For the uninitiated, The Real McKenzies are a Canadian Celt-Core band with a focus on Scotland as opposed to the more or less omnipresent Irish variety. The lads bring a be-kilted, bagpipe heavy, and a Mike Meyers-esque ala “So I married an Axe Murderer” variety of Scottish charm to the genre. For those in the know, Westwinds brings with it the quality and character that you’ve come to expect.
As with many bands that have any sort of duration, there is maturity in the songwriting especially as it pertains to the ability to work together and the quality of craftsmanship. In other words, the song writing isn’t suffering from age or boredom. While all the tracks are top notch in their own right, a few that standout for me are the opener, “The Tempest” and the self-deprecation of track 6, “Burnout”.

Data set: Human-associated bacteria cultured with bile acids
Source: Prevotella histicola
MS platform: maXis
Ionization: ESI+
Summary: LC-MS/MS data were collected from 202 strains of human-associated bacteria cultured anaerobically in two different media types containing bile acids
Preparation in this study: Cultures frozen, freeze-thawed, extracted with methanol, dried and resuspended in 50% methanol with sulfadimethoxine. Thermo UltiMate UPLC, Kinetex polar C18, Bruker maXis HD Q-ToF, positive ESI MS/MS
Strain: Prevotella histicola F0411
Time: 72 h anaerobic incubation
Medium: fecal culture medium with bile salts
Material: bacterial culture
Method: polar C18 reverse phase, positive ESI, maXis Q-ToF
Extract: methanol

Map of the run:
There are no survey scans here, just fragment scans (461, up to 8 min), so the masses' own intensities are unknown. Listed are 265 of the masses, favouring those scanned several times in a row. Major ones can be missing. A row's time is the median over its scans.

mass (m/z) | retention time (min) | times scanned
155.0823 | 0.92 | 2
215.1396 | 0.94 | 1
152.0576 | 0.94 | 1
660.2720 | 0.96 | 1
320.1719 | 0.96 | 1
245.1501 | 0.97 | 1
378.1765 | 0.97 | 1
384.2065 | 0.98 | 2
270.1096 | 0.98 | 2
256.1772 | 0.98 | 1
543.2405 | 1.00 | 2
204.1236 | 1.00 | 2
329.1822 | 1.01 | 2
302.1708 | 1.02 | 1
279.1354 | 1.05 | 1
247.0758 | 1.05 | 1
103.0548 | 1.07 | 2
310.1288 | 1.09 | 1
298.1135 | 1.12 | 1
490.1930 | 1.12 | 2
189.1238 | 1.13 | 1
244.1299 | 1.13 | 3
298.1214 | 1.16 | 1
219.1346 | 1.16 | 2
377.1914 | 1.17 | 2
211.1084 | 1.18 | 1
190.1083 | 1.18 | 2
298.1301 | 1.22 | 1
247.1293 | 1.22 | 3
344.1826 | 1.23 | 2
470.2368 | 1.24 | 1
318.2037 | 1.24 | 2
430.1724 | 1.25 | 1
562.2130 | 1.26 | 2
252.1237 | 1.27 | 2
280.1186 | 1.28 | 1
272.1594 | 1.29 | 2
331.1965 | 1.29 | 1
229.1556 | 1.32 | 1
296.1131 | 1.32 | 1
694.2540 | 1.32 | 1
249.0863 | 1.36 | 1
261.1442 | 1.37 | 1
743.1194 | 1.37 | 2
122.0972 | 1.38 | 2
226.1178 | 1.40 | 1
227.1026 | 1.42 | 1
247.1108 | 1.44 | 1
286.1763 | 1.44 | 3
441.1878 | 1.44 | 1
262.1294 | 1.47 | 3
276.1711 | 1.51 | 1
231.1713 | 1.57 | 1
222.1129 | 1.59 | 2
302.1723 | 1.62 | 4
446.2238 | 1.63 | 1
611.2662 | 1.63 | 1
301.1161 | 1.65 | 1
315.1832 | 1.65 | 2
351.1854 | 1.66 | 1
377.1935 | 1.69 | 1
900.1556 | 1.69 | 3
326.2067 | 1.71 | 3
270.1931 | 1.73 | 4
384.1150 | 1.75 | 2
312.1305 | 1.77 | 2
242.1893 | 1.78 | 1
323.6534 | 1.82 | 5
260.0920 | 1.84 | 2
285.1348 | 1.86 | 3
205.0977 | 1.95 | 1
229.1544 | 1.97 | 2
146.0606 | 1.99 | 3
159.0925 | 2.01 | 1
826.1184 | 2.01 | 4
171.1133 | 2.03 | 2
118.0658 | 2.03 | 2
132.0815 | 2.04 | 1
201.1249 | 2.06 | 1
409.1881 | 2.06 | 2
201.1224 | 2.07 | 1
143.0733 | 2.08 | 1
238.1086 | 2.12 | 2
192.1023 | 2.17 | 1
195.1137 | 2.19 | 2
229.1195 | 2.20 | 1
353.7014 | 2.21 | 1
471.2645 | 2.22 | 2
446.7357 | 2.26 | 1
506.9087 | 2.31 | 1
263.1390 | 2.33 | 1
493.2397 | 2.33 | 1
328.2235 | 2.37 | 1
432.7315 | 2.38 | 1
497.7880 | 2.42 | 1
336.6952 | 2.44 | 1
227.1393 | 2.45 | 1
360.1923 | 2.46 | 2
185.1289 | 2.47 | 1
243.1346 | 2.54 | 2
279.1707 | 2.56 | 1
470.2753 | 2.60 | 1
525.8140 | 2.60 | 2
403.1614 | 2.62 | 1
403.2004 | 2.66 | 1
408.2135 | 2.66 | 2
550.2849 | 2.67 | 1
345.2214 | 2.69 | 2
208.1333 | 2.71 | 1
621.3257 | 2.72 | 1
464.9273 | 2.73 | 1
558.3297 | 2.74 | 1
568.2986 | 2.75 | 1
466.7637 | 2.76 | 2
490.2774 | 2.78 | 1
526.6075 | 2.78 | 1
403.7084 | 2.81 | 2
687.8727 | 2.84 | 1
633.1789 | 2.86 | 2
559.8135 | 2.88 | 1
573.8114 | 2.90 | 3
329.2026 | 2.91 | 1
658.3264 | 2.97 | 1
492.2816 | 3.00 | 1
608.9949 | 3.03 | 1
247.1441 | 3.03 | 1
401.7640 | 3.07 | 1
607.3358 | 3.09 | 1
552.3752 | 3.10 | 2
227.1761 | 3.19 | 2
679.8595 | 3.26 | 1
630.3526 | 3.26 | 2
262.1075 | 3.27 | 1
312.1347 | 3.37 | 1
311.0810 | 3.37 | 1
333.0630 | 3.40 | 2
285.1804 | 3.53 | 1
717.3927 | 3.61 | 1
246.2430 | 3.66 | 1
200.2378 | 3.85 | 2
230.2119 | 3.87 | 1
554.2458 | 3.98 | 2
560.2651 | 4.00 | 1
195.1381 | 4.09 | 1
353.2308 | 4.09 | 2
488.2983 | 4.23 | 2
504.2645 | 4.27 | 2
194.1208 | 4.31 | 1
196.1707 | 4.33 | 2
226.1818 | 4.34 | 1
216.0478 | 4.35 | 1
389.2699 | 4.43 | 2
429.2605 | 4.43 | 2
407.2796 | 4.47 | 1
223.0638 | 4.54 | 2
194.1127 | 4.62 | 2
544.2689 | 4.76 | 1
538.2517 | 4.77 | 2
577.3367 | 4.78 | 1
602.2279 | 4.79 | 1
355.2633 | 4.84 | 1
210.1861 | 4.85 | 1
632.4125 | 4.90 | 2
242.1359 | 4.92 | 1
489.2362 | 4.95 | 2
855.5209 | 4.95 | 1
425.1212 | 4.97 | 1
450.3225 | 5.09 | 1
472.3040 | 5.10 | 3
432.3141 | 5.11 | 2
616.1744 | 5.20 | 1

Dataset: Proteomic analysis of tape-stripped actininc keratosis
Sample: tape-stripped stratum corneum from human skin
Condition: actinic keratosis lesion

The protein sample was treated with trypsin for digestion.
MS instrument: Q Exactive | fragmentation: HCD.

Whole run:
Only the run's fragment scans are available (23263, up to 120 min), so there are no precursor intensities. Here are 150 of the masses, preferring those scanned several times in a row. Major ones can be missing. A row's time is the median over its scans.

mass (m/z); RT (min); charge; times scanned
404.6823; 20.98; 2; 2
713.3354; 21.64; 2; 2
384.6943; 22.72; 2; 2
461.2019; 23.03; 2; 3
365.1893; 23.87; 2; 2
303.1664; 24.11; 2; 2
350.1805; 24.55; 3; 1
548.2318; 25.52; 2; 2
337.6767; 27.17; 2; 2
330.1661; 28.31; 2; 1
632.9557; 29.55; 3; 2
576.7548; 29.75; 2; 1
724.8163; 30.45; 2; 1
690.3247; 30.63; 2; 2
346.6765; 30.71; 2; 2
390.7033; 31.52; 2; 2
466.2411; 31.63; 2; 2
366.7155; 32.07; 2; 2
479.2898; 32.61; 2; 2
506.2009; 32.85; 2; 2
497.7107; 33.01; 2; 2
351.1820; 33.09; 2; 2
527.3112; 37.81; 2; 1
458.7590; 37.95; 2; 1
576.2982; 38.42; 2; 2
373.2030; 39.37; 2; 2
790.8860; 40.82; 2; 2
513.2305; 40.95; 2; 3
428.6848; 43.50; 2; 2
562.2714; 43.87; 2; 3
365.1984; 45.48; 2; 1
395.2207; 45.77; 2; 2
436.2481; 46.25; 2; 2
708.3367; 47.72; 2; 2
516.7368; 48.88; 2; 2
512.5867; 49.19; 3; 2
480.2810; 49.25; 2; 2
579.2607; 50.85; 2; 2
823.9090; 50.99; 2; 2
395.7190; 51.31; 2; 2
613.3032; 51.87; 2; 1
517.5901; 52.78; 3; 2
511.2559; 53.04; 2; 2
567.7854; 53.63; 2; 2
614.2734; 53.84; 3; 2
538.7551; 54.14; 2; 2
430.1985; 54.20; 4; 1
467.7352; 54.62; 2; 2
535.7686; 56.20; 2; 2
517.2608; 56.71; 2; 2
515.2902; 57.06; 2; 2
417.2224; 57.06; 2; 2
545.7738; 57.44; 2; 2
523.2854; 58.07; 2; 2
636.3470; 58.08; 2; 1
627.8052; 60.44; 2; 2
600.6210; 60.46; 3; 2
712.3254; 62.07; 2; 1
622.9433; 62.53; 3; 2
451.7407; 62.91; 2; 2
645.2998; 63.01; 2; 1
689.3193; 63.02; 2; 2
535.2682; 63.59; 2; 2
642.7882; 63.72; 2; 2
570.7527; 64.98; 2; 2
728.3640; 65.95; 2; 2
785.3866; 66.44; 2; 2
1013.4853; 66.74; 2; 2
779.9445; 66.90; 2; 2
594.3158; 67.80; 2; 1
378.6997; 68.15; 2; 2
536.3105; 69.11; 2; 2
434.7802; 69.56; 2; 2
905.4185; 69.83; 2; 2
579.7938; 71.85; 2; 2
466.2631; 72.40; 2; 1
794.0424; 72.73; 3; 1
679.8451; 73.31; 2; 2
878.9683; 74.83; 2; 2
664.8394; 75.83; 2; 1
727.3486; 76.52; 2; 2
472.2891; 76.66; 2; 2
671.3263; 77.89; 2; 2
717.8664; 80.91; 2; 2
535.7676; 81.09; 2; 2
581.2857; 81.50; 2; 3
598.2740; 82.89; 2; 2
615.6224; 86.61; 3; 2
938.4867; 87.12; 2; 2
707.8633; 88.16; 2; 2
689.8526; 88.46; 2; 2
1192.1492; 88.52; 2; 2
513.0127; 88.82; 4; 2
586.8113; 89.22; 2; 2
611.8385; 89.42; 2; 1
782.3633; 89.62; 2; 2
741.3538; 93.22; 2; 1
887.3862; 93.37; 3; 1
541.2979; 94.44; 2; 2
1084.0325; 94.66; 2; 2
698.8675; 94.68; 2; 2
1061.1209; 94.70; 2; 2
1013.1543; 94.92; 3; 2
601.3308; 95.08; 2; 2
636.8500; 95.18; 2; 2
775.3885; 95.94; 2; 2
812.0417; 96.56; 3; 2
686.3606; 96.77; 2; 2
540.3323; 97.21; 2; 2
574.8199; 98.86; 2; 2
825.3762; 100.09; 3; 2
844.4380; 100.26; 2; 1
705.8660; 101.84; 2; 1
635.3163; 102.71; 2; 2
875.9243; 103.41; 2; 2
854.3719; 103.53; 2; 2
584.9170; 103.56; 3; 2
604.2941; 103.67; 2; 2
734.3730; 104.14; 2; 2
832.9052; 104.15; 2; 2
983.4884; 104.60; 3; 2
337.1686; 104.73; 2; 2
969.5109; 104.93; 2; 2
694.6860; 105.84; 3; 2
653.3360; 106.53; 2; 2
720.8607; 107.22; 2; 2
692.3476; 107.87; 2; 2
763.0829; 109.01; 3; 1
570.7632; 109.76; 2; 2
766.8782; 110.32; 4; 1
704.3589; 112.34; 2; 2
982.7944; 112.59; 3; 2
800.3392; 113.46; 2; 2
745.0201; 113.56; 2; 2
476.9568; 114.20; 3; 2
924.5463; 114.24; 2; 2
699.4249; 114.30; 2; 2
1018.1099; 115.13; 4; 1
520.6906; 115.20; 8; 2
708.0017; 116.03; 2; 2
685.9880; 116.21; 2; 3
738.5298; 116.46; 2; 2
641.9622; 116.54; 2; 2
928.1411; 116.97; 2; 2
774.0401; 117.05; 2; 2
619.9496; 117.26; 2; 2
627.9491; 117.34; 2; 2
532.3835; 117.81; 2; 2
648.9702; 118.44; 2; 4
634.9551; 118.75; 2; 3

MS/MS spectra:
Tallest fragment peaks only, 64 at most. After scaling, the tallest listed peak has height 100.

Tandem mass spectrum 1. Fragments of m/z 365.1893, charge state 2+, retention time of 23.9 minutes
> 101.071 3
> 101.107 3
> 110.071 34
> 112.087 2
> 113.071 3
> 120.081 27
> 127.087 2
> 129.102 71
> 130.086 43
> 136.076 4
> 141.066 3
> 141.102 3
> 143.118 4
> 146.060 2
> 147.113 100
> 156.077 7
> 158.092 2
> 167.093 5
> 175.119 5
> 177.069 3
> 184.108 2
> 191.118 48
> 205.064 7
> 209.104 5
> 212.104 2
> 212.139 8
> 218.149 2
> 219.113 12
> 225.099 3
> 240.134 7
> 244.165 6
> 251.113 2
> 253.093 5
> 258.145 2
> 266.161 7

In the end, what you have is another fine release by the best damn Scottish-Canadian band in the world.
© 2012 Asianman Records
So I can’t say that I’m terribly familiar with West Chester PA’s Spraynard. In fact, this is the first that I’ve actually listened to them. That said, I’m rather enjoying the catchy pop/punk styling and the infectious nature of the four tracks on their brand new EP, Exton Square.
If I had to group this release up, I’d say that it carries a heavy amount of influence from past Asianman peers. It strikes me as a combo of Lawrence Arms and Shortround. On a perhaps less apparent comparison, the vocals make me think of Flashlight Brown. Or maybe my wires are crossed and they sound like something else (as well as themselves) but either way, I like it.